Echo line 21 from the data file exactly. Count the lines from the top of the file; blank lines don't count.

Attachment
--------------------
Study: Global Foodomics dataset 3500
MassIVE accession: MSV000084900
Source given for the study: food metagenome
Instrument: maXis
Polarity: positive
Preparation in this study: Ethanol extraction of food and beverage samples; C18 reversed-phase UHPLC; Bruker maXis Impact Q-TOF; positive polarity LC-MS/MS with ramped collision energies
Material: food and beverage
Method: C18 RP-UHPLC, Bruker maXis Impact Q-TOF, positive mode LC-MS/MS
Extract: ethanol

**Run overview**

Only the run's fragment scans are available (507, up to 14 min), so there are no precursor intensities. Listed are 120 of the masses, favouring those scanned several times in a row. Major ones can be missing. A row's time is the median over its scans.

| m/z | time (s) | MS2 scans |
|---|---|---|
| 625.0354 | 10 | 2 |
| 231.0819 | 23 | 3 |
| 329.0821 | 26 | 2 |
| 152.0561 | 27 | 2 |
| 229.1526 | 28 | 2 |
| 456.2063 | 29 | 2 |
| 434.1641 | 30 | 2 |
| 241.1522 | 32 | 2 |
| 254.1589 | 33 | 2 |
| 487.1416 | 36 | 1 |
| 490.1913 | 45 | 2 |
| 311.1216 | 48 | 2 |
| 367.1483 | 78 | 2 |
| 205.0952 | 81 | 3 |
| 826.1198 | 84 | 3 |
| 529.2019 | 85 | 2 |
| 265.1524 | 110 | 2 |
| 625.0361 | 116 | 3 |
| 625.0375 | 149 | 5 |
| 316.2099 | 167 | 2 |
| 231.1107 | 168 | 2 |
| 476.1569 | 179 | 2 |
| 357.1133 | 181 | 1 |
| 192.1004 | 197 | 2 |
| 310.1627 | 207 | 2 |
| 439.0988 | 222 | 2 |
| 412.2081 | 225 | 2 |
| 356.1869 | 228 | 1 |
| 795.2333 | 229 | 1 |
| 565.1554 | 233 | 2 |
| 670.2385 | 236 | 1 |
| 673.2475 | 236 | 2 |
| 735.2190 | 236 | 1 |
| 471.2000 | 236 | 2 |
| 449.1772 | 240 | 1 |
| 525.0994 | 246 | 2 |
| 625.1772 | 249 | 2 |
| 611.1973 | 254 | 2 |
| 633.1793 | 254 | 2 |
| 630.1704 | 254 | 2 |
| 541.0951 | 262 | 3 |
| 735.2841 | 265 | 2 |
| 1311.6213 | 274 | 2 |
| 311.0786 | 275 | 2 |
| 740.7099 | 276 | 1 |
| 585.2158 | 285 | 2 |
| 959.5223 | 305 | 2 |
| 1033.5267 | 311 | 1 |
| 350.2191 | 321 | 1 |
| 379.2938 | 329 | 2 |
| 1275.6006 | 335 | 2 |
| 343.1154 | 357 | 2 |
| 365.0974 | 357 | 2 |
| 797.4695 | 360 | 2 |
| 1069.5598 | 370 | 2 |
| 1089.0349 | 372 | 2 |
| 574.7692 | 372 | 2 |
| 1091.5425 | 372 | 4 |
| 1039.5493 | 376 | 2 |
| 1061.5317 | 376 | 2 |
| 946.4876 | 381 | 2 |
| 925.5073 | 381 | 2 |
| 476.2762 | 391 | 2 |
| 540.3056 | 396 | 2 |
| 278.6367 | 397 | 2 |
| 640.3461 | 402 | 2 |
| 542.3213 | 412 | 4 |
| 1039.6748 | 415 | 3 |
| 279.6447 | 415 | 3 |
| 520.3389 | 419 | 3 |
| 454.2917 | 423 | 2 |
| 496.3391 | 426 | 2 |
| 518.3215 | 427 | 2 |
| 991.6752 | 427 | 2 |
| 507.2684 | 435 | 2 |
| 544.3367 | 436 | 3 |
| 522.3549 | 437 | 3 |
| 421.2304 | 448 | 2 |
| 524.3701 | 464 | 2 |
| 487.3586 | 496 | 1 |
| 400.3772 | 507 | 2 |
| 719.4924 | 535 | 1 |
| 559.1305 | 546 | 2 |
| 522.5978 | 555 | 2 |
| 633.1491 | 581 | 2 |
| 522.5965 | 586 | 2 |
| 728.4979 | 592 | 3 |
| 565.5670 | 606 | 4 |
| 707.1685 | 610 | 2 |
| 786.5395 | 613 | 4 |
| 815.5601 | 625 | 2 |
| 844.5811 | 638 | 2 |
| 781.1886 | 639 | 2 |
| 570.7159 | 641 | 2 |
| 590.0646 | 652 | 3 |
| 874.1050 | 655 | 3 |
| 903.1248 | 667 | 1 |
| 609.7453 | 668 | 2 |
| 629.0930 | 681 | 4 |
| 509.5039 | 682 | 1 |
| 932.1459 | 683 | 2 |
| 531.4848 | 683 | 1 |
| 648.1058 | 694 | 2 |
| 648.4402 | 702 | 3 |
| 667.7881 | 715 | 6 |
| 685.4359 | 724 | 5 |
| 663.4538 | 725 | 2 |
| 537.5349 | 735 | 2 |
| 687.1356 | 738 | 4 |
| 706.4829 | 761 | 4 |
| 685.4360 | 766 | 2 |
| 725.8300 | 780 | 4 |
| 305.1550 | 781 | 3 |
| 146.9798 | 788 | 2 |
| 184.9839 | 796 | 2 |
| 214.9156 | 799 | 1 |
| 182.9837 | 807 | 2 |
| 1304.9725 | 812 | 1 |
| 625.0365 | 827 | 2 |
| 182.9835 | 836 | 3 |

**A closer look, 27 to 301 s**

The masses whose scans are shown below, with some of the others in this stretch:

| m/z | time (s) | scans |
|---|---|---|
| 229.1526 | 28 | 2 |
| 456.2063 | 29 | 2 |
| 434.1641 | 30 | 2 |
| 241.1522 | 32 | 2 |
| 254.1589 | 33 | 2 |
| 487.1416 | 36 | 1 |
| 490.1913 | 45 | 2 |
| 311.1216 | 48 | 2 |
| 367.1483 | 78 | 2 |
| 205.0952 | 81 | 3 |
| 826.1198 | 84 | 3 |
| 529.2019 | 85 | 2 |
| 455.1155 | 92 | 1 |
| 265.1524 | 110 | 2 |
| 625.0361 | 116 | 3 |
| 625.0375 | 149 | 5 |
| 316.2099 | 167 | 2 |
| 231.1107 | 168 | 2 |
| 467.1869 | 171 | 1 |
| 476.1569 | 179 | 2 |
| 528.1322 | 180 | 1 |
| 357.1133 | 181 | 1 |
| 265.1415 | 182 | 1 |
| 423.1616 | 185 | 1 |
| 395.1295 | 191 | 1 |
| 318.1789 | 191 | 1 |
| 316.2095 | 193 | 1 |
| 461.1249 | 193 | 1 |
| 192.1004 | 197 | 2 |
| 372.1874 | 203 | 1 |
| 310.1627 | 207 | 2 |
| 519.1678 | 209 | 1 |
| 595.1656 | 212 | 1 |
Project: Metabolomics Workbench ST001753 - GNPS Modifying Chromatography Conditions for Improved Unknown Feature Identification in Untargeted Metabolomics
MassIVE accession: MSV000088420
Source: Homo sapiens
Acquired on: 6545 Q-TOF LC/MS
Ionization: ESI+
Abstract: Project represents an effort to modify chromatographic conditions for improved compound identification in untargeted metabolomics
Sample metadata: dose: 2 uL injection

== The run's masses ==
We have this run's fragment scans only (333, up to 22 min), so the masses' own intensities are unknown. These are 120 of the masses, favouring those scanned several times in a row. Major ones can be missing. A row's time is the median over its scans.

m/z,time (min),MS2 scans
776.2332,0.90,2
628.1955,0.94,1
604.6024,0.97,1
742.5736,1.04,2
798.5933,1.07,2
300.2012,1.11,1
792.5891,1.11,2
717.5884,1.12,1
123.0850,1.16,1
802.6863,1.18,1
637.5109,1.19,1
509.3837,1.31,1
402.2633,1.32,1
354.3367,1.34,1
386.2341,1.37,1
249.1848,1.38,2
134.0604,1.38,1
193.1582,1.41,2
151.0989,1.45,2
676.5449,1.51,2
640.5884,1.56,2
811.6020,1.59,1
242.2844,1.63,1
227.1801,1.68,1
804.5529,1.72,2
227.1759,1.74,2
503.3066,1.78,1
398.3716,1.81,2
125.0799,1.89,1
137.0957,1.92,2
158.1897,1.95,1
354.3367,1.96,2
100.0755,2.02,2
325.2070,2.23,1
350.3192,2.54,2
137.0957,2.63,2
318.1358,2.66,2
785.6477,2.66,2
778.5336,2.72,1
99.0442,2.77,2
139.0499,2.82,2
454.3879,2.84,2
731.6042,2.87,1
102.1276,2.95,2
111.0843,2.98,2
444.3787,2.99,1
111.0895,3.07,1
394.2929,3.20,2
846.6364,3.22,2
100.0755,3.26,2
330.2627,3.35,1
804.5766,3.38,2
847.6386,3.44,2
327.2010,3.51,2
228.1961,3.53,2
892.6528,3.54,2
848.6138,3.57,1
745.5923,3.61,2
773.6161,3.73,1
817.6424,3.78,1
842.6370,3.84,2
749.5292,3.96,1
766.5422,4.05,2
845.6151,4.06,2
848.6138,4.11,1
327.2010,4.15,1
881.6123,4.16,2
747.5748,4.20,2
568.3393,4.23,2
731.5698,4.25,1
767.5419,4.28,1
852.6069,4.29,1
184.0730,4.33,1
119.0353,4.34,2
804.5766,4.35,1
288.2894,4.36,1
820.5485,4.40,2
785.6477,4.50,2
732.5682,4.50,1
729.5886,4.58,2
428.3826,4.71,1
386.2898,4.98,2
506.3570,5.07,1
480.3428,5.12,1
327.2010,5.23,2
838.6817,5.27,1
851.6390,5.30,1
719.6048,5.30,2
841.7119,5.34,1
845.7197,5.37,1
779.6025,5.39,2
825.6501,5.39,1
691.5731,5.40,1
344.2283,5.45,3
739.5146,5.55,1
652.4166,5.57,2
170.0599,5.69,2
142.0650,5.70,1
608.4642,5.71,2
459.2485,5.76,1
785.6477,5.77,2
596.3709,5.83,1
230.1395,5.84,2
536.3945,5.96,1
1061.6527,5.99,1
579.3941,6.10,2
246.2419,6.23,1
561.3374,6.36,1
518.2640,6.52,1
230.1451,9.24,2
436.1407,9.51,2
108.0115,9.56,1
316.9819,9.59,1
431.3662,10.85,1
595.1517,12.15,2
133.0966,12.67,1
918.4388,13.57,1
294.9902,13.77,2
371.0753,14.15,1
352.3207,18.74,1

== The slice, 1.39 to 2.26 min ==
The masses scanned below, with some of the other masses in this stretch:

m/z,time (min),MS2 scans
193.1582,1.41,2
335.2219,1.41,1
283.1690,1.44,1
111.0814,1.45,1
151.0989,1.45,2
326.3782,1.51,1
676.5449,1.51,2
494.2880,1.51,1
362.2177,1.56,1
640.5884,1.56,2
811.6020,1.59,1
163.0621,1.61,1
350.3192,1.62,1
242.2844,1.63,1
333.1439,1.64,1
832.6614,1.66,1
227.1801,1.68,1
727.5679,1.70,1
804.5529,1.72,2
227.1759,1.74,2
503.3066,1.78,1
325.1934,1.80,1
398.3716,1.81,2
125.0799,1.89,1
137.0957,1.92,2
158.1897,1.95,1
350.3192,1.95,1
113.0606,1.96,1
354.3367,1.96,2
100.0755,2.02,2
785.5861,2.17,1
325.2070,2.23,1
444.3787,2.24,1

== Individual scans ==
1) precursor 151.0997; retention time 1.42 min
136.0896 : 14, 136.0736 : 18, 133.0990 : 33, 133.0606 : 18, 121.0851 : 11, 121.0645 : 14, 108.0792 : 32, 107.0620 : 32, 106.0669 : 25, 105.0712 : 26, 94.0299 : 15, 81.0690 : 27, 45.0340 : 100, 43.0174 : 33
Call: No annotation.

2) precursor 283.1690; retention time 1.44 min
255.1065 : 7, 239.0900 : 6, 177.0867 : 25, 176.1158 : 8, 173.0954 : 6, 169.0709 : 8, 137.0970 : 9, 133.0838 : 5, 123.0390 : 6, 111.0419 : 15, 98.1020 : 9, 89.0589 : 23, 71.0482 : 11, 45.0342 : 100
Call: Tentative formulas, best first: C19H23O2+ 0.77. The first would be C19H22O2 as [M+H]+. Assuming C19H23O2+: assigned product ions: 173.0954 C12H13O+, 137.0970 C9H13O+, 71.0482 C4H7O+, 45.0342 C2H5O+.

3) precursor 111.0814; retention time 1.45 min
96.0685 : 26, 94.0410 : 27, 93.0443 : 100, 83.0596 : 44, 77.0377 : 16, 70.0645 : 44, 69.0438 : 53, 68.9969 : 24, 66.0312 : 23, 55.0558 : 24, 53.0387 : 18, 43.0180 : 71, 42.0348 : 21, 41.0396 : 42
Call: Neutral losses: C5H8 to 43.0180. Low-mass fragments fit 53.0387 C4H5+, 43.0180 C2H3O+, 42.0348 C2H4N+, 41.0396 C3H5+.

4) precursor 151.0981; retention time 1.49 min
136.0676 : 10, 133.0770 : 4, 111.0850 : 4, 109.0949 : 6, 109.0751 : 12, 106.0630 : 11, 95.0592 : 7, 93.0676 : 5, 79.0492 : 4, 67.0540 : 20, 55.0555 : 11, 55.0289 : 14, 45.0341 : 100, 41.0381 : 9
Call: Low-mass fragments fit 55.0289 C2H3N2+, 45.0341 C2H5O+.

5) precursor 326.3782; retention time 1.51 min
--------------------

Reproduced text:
| 241.1522 | 32 | 2 |